The limbic system is critical for memory function and degenerates early in the Alzheimer’s disease continuum. Whether obstructive sleep apnea (OSA) is associated with alterations in the limbic white matter tracts remains understudied.
Polysomnography, neurocognitive assessment, and brain magnetic resonance imaging (MRI) were performed in 126 individuals aged 55–86 years, including 70 cognitively unimpaired participants and 56 participants with mild cognitive impairment (MCI). OSA measures of interest were the apnea-hypopnea index and composite variables of sleep fragmentation and hypoxemia. Microstructural properties of the cingulum, fornix, and uncinate fasciculus were estimated using free water-corrected diffusion tensor imaging.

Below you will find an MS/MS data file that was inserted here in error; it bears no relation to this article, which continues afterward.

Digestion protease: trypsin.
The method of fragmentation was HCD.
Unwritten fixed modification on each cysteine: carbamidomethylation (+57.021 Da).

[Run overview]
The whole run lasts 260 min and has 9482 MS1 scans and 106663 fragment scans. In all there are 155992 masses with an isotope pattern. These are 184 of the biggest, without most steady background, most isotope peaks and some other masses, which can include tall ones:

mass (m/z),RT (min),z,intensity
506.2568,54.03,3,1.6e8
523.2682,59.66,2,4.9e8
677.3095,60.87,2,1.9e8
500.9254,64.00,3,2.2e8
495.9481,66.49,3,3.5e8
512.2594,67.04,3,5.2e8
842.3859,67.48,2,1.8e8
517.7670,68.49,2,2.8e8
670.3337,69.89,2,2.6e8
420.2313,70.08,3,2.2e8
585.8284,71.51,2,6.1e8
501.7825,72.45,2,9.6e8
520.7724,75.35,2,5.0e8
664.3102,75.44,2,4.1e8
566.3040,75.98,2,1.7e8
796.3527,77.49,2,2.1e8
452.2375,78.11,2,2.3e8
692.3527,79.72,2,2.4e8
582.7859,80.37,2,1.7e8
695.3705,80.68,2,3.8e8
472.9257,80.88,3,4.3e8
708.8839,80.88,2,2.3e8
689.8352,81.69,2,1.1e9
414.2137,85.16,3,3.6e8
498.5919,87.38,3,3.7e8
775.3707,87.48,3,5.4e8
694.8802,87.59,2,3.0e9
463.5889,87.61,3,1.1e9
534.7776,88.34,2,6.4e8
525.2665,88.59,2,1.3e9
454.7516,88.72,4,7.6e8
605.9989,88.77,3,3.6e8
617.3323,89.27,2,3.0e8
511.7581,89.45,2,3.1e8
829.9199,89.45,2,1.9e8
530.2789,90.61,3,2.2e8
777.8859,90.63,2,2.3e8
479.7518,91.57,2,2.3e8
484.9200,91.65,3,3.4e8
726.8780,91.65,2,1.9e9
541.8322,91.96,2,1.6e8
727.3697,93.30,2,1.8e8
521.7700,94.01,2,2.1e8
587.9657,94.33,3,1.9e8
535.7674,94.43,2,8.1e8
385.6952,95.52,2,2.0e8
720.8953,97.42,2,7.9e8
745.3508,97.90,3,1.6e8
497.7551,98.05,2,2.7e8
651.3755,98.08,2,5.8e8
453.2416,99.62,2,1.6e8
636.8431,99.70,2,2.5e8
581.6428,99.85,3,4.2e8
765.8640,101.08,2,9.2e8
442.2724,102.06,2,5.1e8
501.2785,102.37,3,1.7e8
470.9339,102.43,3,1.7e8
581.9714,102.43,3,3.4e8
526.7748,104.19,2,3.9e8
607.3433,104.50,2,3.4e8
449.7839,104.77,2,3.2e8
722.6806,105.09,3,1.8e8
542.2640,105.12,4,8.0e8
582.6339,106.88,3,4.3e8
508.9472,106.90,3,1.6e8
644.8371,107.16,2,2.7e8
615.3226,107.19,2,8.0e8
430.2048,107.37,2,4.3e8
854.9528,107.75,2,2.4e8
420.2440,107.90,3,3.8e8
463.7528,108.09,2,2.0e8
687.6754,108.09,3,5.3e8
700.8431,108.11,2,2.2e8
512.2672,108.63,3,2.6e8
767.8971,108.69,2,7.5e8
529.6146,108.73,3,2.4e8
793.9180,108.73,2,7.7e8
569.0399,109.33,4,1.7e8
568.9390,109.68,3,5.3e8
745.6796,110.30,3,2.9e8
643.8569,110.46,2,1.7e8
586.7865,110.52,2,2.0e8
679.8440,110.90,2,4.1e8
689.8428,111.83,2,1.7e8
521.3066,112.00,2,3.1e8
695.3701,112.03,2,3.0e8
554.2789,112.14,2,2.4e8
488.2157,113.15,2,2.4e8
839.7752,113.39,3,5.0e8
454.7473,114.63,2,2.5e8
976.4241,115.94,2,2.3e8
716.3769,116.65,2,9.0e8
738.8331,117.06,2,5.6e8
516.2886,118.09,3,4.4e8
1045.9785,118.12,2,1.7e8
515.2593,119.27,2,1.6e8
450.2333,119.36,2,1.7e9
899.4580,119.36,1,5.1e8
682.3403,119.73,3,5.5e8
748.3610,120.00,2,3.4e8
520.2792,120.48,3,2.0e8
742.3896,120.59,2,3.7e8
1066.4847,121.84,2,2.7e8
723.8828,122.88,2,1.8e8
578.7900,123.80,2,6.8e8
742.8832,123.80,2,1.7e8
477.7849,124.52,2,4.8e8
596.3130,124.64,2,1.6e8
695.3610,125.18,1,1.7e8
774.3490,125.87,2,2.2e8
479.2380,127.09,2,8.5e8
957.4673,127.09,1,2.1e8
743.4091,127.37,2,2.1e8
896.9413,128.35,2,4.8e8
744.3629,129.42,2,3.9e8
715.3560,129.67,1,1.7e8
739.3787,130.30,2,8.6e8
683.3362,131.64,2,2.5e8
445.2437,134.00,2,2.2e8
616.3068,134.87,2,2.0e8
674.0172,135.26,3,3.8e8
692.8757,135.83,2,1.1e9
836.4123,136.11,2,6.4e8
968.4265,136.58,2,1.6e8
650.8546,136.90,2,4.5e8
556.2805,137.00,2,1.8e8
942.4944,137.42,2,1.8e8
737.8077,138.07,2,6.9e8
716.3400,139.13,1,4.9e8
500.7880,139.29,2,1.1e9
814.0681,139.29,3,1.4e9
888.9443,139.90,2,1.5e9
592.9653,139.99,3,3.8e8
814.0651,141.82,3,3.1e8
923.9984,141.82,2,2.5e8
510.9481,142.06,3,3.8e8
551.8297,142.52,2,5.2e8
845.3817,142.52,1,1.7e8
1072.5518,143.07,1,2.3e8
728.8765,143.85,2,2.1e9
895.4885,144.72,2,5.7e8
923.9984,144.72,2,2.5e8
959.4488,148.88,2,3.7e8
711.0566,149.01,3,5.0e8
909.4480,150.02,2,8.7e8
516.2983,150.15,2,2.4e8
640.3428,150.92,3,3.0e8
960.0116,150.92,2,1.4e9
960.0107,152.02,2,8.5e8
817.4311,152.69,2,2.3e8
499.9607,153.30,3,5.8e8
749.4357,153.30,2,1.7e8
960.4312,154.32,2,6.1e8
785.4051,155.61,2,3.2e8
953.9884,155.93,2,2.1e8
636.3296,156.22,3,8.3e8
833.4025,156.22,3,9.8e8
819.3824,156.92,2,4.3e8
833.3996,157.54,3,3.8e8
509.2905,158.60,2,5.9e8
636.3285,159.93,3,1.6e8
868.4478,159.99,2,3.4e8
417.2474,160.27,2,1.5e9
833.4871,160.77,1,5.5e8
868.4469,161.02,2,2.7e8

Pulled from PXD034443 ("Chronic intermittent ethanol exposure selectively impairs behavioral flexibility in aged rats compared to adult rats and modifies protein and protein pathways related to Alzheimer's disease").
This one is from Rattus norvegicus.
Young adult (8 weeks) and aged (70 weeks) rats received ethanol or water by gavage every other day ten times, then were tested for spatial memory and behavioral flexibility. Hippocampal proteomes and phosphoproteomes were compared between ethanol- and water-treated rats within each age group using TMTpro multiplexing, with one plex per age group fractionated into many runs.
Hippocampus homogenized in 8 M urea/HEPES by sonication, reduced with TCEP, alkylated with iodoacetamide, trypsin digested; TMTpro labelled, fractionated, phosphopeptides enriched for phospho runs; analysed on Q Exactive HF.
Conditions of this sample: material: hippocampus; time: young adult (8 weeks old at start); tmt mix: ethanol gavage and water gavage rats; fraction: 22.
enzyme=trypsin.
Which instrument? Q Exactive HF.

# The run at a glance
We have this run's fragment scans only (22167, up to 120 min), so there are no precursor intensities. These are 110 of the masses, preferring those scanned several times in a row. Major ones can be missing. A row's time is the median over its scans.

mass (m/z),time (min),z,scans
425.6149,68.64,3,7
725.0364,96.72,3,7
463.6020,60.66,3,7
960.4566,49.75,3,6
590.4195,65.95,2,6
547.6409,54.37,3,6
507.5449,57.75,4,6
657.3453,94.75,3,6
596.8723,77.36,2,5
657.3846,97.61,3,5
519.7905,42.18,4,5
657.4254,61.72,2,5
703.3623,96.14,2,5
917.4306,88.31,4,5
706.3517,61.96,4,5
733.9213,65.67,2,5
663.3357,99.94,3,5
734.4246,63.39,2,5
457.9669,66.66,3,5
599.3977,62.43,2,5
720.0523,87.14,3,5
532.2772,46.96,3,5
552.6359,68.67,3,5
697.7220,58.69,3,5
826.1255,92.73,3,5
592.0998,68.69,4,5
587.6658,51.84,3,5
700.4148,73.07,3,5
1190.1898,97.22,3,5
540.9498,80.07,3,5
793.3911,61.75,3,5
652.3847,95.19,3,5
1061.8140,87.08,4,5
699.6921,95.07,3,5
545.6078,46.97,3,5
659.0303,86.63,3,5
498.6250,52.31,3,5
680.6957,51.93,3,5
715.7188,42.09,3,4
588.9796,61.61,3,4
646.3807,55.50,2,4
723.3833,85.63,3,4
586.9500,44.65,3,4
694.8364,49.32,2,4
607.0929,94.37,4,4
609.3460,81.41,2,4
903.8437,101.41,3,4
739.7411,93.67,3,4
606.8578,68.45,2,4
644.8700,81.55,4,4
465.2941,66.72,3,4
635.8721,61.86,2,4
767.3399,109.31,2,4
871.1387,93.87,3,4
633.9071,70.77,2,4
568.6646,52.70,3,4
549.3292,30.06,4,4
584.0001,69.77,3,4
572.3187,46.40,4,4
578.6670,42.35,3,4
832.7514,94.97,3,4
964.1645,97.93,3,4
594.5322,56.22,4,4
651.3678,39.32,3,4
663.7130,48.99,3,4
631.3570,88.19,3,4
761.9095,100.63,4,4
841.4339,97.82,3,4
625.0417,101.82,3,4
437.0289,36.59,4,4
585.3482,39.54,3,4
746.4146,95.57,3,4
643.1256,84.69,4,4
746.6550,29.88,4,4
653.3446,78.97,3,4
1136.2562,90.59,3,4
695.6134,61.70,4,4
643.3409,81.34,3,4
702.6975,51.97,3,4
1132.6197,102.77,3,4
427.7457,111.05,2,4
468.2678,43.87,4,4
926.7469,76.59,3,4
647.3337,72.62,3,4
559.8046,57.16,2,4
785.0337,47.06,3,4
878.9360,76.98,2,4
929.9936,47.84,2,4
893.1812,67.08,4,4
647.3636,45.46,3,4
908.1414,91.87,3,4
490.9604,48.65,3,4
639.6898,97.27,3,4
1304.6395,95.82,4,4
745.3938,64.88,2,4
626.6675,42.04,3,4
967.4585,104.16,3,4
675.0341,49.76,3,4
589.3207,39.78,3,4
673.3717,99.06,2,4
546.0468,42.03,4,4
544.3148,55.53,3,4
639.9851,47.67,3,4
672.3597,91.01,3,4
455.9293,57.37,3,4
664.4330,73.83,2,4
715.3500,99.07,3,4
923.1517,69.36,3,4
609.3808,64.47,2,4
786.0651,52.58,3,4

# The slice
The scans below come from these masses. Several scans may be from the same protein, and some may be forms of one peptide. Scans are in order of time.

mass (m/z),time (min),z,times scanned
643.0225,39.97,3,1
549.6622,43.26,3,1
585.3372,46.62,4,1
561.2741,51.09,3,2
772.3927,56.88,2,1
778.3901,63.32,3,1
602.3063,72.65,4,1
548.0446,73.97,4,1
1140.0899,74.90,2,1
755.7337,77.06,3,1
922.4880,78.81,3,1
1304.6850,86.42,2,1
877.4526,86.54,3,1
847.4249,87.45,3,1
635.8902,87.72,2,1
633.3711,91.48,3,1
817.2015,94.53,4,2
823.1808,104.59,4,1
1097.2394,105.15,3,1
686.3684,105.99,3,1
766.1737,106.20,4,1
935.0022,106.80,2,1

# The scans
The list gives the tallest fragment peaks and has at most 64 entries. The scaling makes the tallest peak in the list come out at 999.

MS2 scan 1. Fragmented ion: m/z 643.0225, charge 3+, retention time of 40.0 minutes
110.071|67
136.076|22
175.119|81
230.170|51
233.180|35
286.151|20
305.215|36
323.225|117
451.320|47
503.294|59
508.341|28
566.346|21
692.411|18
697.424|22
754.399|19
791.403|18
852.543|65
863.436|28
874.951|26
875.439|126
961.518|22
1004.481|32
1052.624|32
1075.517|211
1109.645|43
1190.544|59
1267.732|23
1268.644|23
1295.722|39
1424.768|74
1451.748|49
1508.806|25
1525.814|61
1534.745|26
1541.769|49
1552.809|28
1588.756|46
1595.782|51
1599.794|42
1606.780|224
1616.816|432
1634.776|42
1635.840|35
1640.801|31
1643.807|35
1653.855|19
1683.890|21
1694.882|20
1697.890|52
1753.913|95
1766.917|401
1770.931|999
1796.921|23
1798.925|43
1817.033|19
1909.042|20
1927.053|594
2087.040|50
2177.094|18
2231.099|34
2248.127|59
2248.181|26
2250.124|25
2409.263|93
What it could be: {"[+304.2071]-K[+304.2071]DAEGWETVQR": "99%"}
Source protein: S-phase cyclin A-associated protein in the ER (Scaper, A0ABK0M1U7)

Higher levels of OSA-related hypoxemia were associated with higher left fornix diffusivities only in participants with MCI. Microstructure of the other white matter tracts was not associated with OSA measures. Higher left fornix diffusivities correlated with poorer episodic verbal memory.
OSA may contribute to fornix damage and memory dysfunction in MCI.

Sleep apnea-related hypoxemia was associated with altered fornix integrity in MCI.
Altered fornix integrity correlated with poorer memory function.
Sleep apnea may contribute to fornix damage and memory dysfunction in MCI.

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This post is Copyright: Nicola Andrea Marchi,
Véronique Daneault,
Claire André,
Marie‐Ève Martineau‐Dussault,
Andrée‐Ann Baril,
Cynthia Thompson,
Jacques Yves Montplaisir,
Danielle Gilbert,
Dominique Lorrain,
Arnaud Boré,
Maxime Descoteaux,
Julie Carrier,
Nadia Gosselin | May 8, 2024

Wiley: Alzheimer’s & Dementia: Table of Contents